"Schmallenberg" virus: analysis of the epidemiological data (May 2013)

Question number: EFSA-Q-2012-00826
Issued: 15 May 2013
Report (0.4 Mb)

Abstract

No abstract available

Summary

Following the request from the European Commission for EFSA to continue to collect data and provide updates of the epidemiological situation on Schmallenberg virus (SBV) in the EU, data received during the reporting period was analysed, updating the previously published report on the analysis of the epidemiological data and preliminary assessment of impact.

The analysis intends to give an overview of the SBV situation (reporting period from 1 August 2011 till 30 April 2013) together with an update of newly affected herds.

Most countries in Europe have reported SBV cases. It can be seen that in winter 2012 and spring 2013 the area where cases were reported has expanded. In the north the area in the United Kingdom has extended to Scotland, and in the Scandinavia mainland regions of Norway, Finland and Sweden are now affected. SBV has also spread to new regions in the east of Europe: Estonia, Latvia, Hungary, Slovenia and Croatia.

Cattle, sheep, goats, alpacas, bison, buffalos, camels, horses, llamas, moose, fallow deer roe deer and red deer have also been tested for SBV. SBV has been detected by RT-PCR in bison, deer and moose, plus alpacas, buffalos as well as cattle, sheep and  goats; fallow deer roe deer and red deer have been found to be seropositive.

Acute cases in adult animals and arthrogryposis hydranencephaly syndrome (AHS) cases in foetuses and neonates (not all confirmed by laboratory testing) are still being observed in 2013. Acute adult cases in Germany were observed in all months from November 2012 to April 2013 suggesting virus circulation during the winter period. AHS cases are being reported in newly affected areas. In some of the previously affected countries the affected area is still expanding. Areas on the periphery of previously affected countries  may have a lower prevalence and therefore susceptible animals may be present. There is no apparent evidence to refute the assumption that SBV infection results in long term immunity, but vigilance for evidence to the contrary is important.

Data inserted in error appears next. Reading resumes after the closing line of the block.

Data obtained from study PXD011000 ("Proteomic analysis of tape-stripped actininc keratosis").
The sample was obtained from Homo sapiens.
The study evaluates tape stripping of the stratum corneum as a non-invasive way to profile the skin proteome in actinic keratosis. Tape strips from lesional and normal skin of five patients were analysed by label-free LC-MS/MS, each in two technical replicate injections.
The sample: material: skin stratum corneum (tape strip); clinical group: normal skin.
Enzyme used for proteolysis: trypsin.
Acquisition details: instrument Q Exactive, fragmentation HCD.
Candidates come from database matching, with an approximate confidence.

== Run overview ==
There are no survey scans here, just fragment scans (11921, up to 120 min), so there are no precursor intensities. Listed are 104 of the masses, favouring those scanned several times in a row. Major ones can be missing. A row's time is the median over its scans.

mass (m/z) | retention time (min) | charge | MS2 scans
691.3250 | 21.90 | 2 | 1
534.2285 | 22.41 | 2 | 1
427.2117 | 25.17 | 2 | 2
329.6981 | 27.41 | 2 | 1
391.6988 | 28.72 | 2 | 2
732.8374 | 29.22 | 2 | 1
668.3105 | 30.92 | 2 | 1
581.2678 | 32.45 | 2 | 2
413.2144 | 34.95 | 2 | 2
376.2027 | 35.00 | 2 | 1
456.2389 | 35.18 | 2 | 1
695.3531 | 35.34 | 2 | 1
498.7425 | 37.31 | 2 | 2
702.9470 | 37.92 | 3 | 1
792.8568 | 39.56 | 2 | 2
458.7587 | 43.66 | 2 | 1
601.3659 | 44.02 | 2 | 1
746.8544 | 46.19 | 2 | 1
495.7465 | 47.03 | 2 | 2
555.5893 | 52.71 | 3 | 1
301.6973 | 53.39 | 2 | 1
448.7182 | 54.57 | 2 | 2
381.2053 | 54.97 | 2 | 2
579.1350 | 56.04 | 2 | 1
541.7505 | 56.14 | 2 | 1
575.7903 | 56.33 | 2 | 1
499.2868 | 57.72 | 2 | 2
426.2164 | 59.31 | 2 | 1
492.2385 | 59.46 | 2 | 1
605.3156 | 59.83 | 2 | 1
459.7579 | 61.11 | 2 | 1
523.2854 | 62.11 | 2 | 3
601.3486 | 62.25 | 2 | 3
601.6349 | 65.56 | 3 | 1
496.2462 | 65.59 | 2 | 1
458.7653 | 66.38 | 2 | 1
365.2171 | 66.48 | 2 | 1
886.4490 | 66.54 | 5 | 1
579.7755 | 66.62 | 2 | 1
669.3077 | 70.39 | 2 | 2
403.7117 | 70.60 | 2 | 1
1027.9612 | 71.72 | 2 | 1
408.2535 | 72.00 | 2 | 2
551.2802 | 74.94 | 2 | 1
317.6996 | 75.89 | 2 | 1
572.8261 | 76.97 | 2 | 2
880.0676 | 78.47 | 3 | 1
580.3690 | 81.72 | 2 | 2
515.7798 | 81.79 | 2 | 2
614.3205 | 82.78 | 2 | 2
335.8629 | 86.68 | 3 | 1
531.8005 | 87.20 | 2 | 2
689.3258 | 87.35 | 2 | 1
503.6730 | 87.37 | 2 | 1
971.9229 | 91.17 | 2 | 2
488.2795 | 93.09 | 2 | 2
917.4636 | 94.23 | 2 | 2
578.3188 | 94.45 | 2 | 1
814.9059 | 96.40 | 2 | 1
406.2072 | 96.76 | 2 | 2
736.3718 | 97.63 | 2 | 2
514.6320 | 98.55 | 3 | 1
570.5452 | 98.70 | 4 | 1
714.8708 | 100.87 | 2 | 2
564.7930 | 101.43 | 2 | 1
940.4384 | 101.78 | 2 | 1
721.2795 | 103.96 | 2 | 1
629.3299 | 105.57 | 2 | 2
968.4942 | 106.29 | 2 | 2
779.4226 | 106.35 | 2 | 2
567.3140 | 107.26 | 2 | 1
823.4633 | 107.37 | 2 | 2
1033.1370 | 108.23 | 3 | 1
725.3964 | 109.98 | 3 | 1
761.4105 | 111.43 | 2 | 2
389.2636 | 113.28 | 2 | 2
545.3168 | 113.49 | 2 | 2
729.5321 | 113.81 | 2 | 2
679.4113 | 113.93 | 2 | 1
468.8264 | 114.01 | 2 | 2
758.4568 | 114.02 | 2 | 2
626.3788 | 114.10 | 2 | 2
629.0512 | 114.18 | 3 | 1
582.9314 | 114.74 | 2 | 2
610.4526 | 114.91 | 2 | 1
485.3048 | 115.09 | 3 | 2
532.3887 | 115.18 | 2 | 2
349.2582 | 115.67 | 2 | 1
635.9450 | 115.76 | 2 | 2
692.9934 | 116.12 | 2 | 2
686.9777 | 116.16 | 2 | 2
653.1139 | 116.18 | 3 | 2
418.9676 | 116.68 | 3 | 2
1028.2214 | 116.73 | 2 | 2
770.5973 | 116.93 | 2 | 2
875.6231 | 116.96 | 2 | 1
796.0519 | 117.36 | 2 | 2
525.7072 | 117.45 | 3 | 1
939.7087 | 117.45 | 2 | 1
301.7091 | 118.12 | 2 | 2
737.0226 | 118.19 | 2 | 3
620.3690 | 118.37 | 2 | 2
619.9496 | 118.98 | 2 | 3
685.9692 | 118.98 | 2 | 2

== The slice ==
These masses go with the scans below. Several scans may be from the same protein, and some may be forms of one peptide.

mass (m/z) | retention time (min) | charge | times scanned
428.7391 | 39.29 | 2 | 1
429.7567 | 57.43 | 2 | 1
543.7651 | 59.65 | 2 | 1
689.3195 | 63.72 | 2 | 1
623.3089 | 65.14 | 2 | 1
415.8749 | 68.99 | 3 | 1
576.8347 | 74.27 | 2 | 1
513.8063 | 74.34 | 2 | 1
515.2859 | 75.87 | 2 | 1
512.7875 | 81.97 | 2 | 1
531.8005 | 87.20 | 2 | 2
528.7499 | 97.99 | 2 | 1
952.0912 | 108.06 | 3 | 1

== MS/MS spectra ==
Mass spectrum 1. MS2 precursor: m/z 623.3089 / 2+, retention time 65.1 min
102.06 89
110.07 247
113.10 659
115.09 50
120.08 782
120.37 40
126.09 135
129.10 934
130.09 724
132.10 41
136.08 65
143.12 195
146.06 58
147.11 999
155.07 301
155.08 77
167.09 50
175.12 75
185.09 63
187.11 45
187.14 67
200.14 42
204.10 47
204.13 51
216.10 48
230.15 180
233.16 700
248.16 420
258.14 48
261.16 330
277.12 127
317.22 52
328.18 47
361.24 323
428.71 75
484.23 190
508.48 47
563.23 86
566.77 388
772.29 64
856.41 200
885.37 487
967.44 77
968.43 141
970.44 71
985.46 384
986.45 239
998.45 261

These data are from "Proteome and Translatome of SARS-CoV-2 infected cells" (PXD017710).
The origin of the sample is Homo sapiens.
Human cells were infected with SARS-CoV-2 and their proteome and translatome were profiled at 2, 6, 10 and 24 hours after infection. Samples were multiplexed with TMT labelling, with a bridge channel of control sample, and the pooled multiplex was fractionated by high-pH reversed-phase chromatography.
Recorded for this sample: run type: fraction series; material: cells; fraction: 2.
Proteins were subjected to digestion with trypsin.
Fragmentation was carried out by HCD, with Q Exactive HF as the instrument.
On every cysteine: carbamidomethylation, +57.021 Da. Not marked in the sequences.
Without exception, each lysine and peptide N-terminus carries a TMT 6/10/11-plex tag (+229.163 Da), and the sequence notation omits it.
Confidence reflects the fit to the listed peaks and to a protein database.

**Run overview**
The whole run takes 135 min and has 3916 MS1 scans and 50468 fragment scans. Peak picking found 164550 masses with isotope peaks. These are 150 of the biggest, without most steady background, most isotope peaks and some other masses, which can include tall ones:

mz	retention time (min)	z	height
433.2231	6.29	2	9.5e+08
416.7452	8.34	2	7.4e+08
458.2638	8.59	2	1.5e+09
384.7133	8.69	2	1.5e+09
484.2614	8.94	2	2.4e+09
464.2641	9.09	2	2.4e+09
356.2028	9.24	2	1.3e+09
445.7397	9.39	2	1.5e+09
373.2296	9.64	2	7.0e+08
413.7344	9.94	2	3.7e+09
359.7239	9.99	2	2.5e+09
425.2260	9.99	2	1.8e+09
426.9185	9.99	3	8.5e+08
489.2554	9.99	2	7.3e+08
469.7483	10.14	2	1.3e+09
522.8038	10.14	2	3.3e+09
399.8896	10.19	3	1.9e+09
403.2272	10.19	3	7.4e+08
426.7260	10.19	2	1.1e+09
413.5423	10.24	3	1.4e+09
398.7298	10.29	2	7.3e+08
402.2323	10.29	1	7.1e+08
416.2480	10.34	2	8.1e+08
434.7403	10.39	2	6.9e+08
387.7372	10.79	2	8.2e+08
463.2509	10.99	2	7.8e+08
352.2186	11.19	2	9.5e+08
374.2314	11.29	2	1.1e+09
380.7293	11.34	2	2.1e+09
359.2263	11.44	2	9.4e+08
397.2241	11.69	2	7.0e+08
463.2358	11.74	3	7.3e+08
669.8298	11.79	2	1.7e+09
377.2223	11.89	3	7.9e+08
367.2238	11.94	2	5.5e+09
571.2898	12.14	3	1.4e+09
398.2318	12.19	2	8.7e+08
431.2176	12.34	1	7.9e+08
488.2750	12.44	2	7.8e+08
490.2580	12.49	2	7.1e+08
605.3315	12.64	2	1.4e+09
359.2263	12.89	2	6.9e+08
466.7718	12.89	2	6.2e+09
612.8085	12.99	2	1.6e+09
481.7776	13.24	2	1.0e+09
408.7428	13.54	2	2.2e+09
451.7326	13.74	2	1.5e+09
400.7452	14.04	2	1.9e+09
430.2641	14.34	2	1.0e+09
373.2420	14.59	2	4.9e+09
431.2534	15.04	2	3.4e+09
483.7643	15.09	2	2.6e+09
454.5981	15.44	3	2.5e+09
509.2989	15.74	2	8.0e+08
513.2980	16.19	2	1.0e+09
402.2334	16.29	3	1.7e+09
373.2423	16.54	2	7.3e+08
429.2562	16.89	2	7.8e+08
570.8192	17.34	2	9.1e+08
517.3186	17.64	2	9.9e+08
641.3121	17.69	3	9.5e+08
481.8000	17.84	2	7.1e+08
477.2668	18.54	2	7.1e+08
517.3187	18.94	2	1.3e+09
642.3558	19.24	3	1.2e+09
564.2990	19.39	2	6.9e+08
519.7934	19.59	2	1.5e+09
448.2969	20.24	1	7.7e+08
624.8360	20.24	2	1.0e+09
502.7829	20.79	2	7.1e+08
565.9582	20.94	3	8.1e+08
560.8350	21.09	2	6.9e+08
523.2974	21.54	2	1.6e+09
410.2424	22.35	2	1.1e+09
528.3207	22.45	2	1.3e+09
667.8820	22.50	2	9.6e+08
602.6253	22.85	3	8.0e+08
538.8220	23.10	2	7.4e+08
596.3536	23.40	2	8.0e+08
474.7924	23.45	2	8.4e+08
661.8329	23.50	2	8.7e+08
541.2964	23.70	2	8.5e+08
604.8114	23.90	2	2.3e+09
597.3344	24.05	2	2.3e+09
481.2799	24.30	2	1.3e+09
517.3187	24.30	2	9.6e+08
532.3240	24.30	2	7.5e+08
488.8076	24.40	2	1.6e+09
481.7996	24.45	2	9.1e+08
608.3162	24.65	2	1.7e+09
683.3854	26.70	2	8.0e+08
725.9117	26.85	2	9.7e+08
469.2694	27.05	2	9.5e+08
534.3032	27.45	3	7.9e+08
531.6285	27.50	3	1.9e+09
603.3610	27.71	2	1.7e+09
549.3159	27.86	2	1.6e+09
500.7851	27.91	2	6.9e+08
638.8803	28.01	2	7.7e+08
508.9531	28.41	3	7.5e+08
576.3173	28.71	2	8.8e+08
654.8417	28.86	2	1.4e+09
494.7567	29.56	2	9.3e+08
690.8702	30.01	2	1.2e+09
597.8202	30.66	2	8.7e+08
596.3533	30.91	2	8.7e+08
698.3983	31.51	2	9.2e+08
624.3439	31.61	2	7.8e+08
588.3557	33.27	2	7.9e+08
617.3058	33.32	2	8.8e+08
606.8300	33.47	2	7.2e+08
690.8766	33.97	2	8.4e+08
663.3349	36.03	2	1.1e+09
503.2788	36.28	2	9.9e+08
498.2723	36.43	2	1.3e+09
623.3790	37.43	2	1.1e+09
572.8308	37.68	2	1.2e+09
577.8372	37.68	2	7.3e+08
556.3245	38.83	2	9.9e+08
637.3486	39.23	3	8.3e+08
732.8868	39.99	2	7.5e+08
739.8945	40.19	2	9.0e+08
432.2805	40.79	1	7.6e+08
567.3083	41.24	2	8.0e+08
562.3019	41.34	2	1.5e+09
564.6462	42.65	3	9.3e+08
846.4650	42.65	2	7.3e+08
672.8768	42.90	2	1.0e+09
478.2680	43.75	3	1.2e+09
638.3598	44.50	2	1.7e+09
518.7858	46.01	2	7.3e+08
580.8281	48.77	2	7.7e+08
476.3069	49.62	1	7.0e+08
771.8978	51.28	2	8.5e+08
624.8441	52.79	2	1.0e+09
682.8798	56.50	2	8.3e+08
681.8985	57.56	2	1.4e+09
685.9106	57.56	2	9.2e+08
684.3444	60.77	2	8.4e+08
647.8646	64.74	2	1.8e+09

Temporal analysis of cases with laboratory confirmation by pathogen detection shows the outbreak evolution over time. Serological results were excluded since the serological detection of SBV antibodies can only be used as evidence of infection and provide no information on whether detected cases are in the clinical phase of the disease (i.e. new occurrence) or correspond to a previous infection. Since September 2011 there has been no period where new SBV cases have not been detected, any temporal variation is most probably due to production practices in the affected species.

In the previous report (EFSA Nov 2012) a between herd impact assessment based upon the comparison between SBV confirmed herds and the total number of herds in each affected region by species was made. For all affected countries, the number of SBV confirmed herds was estimated  to be low compared with the total number of herds. Nevertheless, under reporting or lack of confirmation was noted to affect the ratio. Considering the possibility of high under ascertainment the analysis previously done may not provide any additional information regarding between herd impact of the infection.


Published: 16 May 2013